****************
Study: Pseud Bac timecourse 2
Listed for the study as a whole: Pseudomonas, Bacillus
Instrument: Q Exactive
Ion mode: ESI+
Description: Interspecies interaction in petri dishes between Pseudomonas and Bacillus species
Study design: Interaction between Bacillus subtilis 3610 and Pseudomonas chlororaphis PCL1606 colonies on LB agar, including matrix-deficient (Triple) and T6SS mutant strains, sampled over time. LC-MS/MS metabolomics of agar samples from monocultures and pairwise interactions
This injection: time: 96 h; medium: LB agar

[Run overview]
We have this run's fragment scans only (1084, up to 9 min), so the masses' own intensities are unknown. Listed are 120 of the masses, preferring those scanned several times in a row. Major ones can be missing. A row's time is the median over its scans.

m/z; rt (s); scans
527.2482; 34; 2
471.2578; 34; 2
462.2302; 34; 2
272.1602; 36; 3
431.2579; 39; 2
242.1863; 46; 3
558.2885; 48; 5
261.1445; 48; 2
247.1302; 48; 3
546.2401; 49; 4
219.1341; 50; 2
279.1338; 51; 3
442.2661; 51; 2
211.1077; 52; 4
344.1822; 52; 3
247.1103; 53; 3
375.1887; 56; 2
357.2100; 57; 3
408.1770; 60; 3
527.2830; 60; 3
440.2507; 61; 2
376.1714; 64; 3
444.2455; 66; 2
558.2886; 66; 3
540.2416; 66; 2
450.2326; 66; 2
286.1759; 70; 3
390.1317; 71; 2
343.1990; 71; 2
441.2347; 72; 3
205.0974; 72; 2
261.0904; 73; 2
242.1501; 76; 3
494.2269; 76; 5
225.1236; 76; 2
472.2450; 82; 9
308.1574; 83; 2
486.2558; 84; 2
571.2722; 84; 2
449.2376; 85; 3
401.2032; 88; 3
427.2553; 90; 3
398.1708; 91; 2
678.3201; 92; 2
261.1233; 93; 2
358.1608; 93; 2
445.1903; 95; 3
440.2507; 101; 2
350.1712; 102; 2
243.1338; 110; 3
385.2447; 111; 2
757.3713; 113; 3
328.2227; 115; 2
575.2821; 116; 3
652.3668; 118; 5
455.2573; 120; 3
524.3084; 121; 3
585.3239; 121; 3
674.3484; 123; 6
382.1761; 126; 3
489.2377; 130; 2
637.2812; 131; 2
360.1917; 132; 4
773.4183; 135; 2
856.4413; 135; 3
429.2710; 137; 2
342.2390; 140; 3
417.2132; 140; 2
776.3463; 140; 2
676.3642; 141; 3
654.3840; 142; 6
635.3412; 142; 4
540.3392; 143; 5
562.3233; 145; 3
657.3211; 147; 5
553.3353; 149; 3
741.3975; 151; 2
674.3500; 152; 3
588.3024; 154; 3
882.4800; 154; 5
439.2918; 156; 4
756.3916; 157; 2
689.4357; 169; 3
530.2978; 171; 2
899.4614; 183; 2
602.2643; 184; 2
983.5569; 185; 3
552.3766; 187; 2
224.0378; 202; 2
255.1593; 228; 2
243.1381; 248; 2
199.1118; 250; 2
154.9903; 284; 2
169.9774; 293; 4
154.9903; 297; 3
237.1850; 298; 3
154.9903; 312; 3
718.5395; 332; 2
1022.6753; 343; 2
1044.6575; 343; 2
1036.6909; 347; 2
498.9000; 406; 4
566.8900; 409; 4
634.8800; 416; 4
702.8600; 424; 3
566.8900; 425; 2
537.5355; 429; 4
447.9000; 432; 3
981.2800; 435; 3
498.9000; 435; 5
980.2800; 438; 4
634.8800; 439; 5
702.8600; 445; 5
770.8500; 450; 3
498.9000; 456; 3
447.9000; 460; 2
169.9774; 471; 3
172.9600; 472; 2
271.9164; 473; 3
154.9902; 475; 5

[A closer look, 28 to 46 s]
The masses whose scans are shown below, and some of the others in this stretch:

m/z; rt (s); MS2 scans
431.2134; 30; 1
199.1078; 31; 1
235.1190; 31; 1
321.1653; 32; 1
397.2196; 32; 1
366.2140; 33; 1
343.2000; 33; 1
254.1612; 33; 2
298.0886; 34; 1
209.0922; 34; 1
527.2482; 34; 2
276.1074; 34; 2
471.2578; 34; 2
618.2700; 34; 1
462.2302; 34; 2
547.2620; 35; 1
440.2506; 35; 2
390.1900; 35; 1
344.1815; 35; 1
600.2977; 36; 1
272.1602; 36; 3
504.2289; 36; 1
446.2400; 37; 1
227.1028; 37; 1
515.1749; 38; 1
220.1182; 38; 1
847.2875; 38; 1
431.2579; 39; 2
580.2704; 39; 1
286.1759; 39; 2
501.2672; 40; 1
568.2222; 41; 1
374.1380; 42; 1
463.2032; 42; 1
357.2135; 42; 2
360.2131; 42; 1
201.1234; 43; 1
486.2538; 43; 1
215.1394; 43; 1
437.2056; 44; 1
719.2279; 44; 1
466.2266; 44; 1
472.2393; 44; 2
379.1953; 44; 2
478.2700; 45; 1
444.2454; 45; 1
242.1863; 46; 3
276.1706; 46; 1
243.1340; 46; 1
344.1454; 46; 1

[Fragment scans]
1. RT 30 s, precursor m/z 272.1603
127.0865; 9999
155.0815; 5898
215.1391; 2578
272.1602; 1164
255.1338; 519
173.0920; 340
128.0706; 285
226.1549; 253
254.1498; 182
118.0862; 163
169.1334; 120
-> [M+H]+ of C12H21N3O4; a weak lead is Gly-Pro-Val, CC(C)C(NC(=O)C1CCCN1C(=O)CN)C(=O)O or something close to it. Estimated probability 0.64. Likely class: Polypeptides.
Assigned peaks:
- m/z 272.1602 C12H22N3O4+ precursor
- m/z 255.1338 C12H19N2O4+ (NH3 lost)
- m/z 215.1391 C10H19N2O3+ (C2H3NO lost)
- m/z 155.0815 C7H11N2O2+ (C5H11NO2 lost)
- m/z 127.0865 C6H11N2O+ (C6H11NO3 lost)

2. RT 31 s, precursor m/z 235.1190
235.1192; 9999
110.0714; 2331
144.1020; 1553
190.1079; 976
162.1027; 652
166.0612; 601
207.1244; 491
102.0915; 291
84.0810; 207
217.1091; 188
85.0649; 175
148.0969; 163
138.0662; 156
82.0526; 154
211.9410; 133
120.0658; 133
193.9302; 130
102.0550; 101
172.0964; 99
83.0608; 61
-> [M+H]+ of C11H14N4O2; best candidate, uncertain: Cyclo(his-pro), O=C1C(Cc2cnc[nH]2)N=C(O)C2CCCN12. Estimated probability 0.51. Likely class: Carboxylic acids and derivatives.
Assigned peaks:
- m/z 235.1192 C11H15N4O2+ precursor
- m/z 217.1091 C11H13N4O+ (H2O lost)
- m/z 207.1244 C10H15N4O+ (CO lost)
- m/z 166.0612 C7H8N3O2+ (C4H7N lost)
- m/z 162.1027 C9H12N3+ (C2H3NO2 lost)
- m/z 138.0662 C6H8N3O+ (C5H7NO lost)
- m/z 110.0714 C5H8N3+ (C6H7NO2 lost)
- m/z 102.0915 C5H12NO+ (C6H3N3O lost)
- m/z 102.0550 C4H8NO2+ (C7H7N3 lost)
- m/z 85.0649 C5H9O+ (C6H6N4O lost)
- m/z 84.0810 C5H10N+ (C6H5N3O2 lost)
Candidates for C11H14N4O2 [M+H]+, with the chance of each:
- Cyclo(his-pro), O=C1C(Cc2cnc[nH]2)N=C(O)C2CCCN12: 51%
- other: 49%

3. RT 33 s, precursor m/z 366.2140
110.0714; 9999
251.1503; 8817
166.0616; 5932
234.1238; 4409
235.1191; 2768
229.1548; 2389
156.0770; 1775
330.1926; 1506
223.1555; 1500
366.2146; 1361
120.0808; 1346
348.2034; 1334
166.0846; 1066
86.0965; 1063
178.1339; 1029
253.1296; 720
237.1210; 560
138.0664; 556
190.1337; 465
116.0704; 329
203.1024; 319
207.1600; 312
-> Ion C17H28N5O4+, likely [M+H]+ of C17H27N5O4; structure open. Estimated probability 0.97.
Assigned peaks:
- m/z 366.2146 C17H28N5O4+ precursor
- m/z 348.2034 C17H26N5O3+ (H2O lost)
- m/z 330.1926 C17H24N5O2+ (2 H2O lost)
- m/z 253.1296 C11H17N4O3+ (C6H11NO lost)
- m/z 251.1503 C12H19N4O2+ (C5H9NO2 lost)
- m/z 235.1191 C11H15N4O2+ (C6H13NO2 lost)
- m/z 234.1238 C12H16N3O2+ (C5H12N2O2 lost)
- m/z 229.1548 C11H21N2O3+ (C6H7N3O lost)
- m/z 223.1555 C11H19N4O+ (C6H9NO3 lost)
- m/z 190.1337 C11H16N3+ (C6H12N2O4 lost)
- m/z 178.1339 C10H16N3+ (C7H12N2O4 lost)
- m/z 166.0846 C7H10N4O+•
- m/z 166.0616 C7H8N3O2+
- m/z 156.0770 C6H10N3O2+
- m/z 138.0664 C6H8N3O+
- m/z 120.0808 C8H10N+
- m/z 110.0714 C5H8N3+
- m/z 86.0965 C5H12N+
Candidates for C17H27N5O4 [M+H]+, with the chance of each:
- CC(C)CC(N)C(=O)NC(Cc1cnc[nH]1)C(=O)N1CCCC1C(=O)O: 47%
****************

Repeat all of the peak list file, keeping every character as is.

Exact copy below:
Study: Pseud Bac timecourse 2
Listed for the study as a whole: Pseudomonas, Bacillus
Instrument: Q Exactive
Ion mode: ESI+
Description: Interspecies interaction in petri dishes between Pseudomonas and Bacillus species
Study design: Interaction between Bacillus subtilis 3610 and Pseudomonas chlororaphis PCL1606 colonies on LB agar, including matrix-deficient (Triple) and T6SS mutant strains, sampled over time. LC-MS/MS metabolomics of agar samples from monocultures and pairwise interactions
This injection: time: 96 h; medium: LB agar

[Run overview]
We have this run's fragment scans only (1084, up to 9 min), so the masses' own intensities are unknown. Listed are 120 of the masses, preferring those scanned several times in a row. Major ones can be missing. A row's time is the median over its scans.

m/z; rt (s); scans
527.2482; 34; 2
471.2578; 34; 2
462.2302; 34; 2
272.1602; 36; 3
431.2579; 39; 2
242.1863; 46; 3
558.2885; 48; 5
261.1445; 48; 2
247.1302; 48; 3
546.2401; 49; 4
219.1341; 50; 2
279.1338; 51; 3
442.2661; 51; 2
211.1077; 52; 4
344.1822; 52; 3
247.1103; 53; 3
375.1887; 56; 2
357.2100; 57; 3
408.1770; 60; 3
527.2830; 60; 3
440.2507; 61; 2
376.1714; 64; 3
444.2455; 66; 2
558.2886; 66; 3
540.2416; 66; 2
450.2326; 66; 2
286.1759; 70; 3
390.1317; 71; 2
343.1990; 71; 2
441.2347; 72; 3
205.0974; 72; 2
261.0904; 73; 2
242.1501; 76; 3
494.2269; 76; 5
225.1236; 76; 2
472.2450; 82; 9
308.1574; 83; 2
486.2558; 84; 2
571.2722; 84; 2
449.2376; 85; 3
401.2032; 88; 3
427.2553; 90; 3
398.1708; 91; 2
678.3201; 92; 2
261.1233; 93; 2
358.1608; 93; 2
445.1903; 95; 3
440.2507; 101; 2
350.1712; 102; 2
243.1338; 110; 3
385.2447; 111; 2
757.3713; 113; 3
328.2227; 115; 2
575.2821; 116; 3
652.3668; 118; 5
455.2573; 120; 3
524.3084; 121; 3
585.3239; 121; 3
674.3484; 123; 6
382.1761; 126; 3
489.2377; 130; 2
637.2812; 131; 2
360.1917; 132; 4
773.4183; 135; 2
856.4413; 135; 3
429.2710; 137; 2
342.2390; 140; 3
417.2132; 140; 2
776.3463; 140; 2
676.3642; 141; 3
654.3840; 142; 6
635.3412; 142; 4
540.3392; 143; 5
562.3233; 145; 3
657.3211; 147; 5
553.3353; 149; 3
741.3975; 151; 2
674.3500; 152; 3
588.3024; 154; 3
882.4800; 154; 5
439.2918; 156; 4
756.3916; 157; 2
689.4357; 169; 3
530.2978; 171; 2
899.4614; 183; 2
602.2643; 184; 2
983.5569; 185; 3
552.3766; 187; 2
224.0378; 202; 2
255.1593; 228; 2
243.1381; 248; 2
199.1118; 250; 2
154.9903; 284; 2
169.9774; 293; 4
154.9903; 297; 3
237.1850; 298; 3
154.9903; 312; 3
718.5395; 332; 2
1022.6753; 343; 2
1044.6575; 343; 2
1036.6909; 347; 2
498.9000; 406; 4
566.8900; 409; 4
634.8800; 416; 4
702.8600; 424; 3
566.8900; 425; 2
537.5355; 429; 4
447.9000; 432; 3
981.2800; 435; 3
498.9000; 435; 5
980.2800; 438; 4
634.8800; 439; 5
702.8600; 445; 5
770.8500; 450; 3
498.9000; 456; 3
447.9000; 460; 2
169.9774; 471; 3
172.9600; 472; 2
271.9164; 473; 3
154.9902; 475; 5

[A closer look, 28 to 46 s]
The masses whose scans are shown below, and some of the others in this stretch:

m/z; rt (s); MS2 scans
431.2134; 30; 1
199.1078; 31; 1
235.1190; 31; 1
321.1653; 32; 1
397.2196; 32; 1
366.2140; 33; 1
343.2000; 33; 1
254.1612; 33; 2
298.0886; 34; 1
209.0922; 34; 1
527.2482; 34; 2
276.1074; 34; 2
471.2578; 34; 2
618.2700; 34; 1
462.2302; 34; 2
547.2620; 35; 1
440.2506; 35; 2
390.1900; 35; 1
344.1815; 35; 1
600.2977; 36; 1
272.1602; 36; 3
504.2289; 36; 1
446.2400; 37; 1
227.1028; 37; 1
515.1749; 38; 1
220.1182; 38; 1
847.2875; 38; 1
431.2579; 39; 2
580.2704; 39; 1
286.1759; 39; 2
501.2672; 40; 1
568.2222; 41; 1
374.1380; 42; 1
463.2032; 42; 1
357.2135; 42; 2
360.2131; 42; 1
201.1234; 43; 1
486.2538; 43; 1
215.1394; 43; 1
437.2056; 44; 1
719.2279; 44; 1
466.2266; 44; 1
472.2393; 44; 2
379.1953; 44; 2
478.2700; 45; 1
444.2454; 45; 1
242.1863; 46; 3
276.1706; 46; 1
243.1340; 46; 1
344.1454; 46; 1

[Fragment scans]
1. RT 30 s, precursor m/z 272.1603
127.0865; 9999
155.0815; 5898
215.1391; 2578
272.1602; 1164
255.1338; 519
173.0920; 340
128.0706; 285
226.1549; 253
254.1498; 182
118.0862; 163
169.1334; 120
-> [M+H]+ of C12H21N3O4; a weak lead is Gly-Pro-Val, CC(C)C(NC(=O)C1CCCN1C(=O)CN)C(=O)O or something close to it. Estimated probability 0.64. Likely class: Polypeptides.
Assigned peaks:
- m/z 272.1602 C12H22N3O4+ precursor
- m/z 255.1338 C12H19N2O4+ (NH3 lost)
- m/z 215.1391 C10H19N2O3+ (C2H3NO lost)
- m/z 155.0815 C7H11N2O2+ (C5H11NO2 lost)
- m/z 127.0865 C6H11N2O+ (C6H11NO3 lost)

2. RT 31 s, precursor m/z 235.1190
235.1192; 9999
110.0714; 2331
144.1020; 1553
190.1079; 976
162.1027; 652
166.0612; 601
207.1244; 491
102.0915; 291
84.0810; 207
217.1091; 188
85.0649; 175
148.0969; 163
138.0662; 156
82.0526; 154
211.9410; 133
120.0658; 133
193.9302; 130
102.0550; 101
172.0964; 99
83.0608; 61
-> [M+H]+ of C11H14N4O2; best candidate, uncertain: Cyclo(his-pro), O=C1C(Cc2cnc[nH]2)N=C(O)C2CCCN12. Estimated probability 0.51. Likely class: Carboxylic acids and derivatives.
Assigned peaks:
- m/z 235.1192 C11H15N4O2+ precursor
- m/z 217.1091 C11H13N4O+ (H2O lost)
- m/z 207.1244 C10H15N4O+ (CO lost)
- m/z 166.0612 C7H8N3O2+ (C4H7N lost)
- m/z 162.1027 C9H12N3+ (C2H3NO2 lost)
- m/z 138.0662 C6H8N3O+ (C5H7NO lost)
- m/z 110.0714 C5H8N3+ (C6H7NO2 lost)
- m/z 102.0915 C5H12NO+ (C6H3N3O lost)
- m/z 102.0550 C4H8NO2+ (C7H7N3 lost)
- m/z 85.0649 C5H9O+ (C6H6N4O lost)
- m/z 84.0810 C5H10N+ (C6H5N3O2 lost)
Candidates for C11H14N4O2 [M+H]+, with the chance of each:
- Cyclo(his-pro), O=C1C(Cc2cnc[nH]2)N=C(O)C2CCCN12: 51%
- other: 49%

3. RT 33 s, precursor m/z 366.2140
110.0714; 9999
251.1503; 8817
166.0616; 5932
234.1238; 4409
235.1191; 2768
229.1548; 2389
156.0770; 1775
330.1926; 1506
223.1555; 1500
366.2146; 1361
120.0808; 1346
348.2034; 1334
166.0846; 1066
86.0965; 1063
178.1339; 1029
253.1296; 720
237.1210; 560
138.0664; 556
190.1337; 465
116.0704; 329
203.1024; 319
207.1600; 312
-> Ion C17H28N5O4+, likely [M+H]+ of C17H27N5O4; structure open. Estimated probability 0.97.
Assigned peaks:
- m/z 366.2146 C17H28N5O4+ precursor
- m/z 348.2034 C17H26N5O3+ (H2O lost)
- m/z 330.1926 C17H24N5O2+ (2 H2O lost)
- m/z 253.1296 C11H17N4O3+ (C6H11NO lost)
- m/z 251.1503 C12H19N4O2+ (C5H9NO2 lost)
- m/z 235.1191 C11H15N4O2+ (C6H13NO2 lost)
- m/z 234.1238 C12H16N3O2+ (C5H12N2O2 lost)
- m/z 229.1548 C11H21N2O3+ (C6H7N3O lost)
- m/z 223.1555 C11H19N4O+ (C6H9NO3 lost)
- m/z 190.1337 C11H16N3+ (C6H12N2O4 lost)
- m/z 178.1339 C10H16N3+ (C7H12N2O4 lost)
- m/z 166.0846 C7H10N4O+•
- m/z 166.0616 C7H8N3O2+
- m/z 156.0770 C6H10N3O2+
- m/z 138.0664 C6H8N3O+
- m/z 120.0808 C8H10N+
- m/z 110.0714 C5H8N3+
- m/z 86.0965 C5H12N+
Candidates for C17H27N5O4 [M+H]+, with the chance of each:
- CC(C)CC(N)C(=O)NC(Cc1cnc[nH]1)C(=O)N1CCCC1C(=O)O: 47%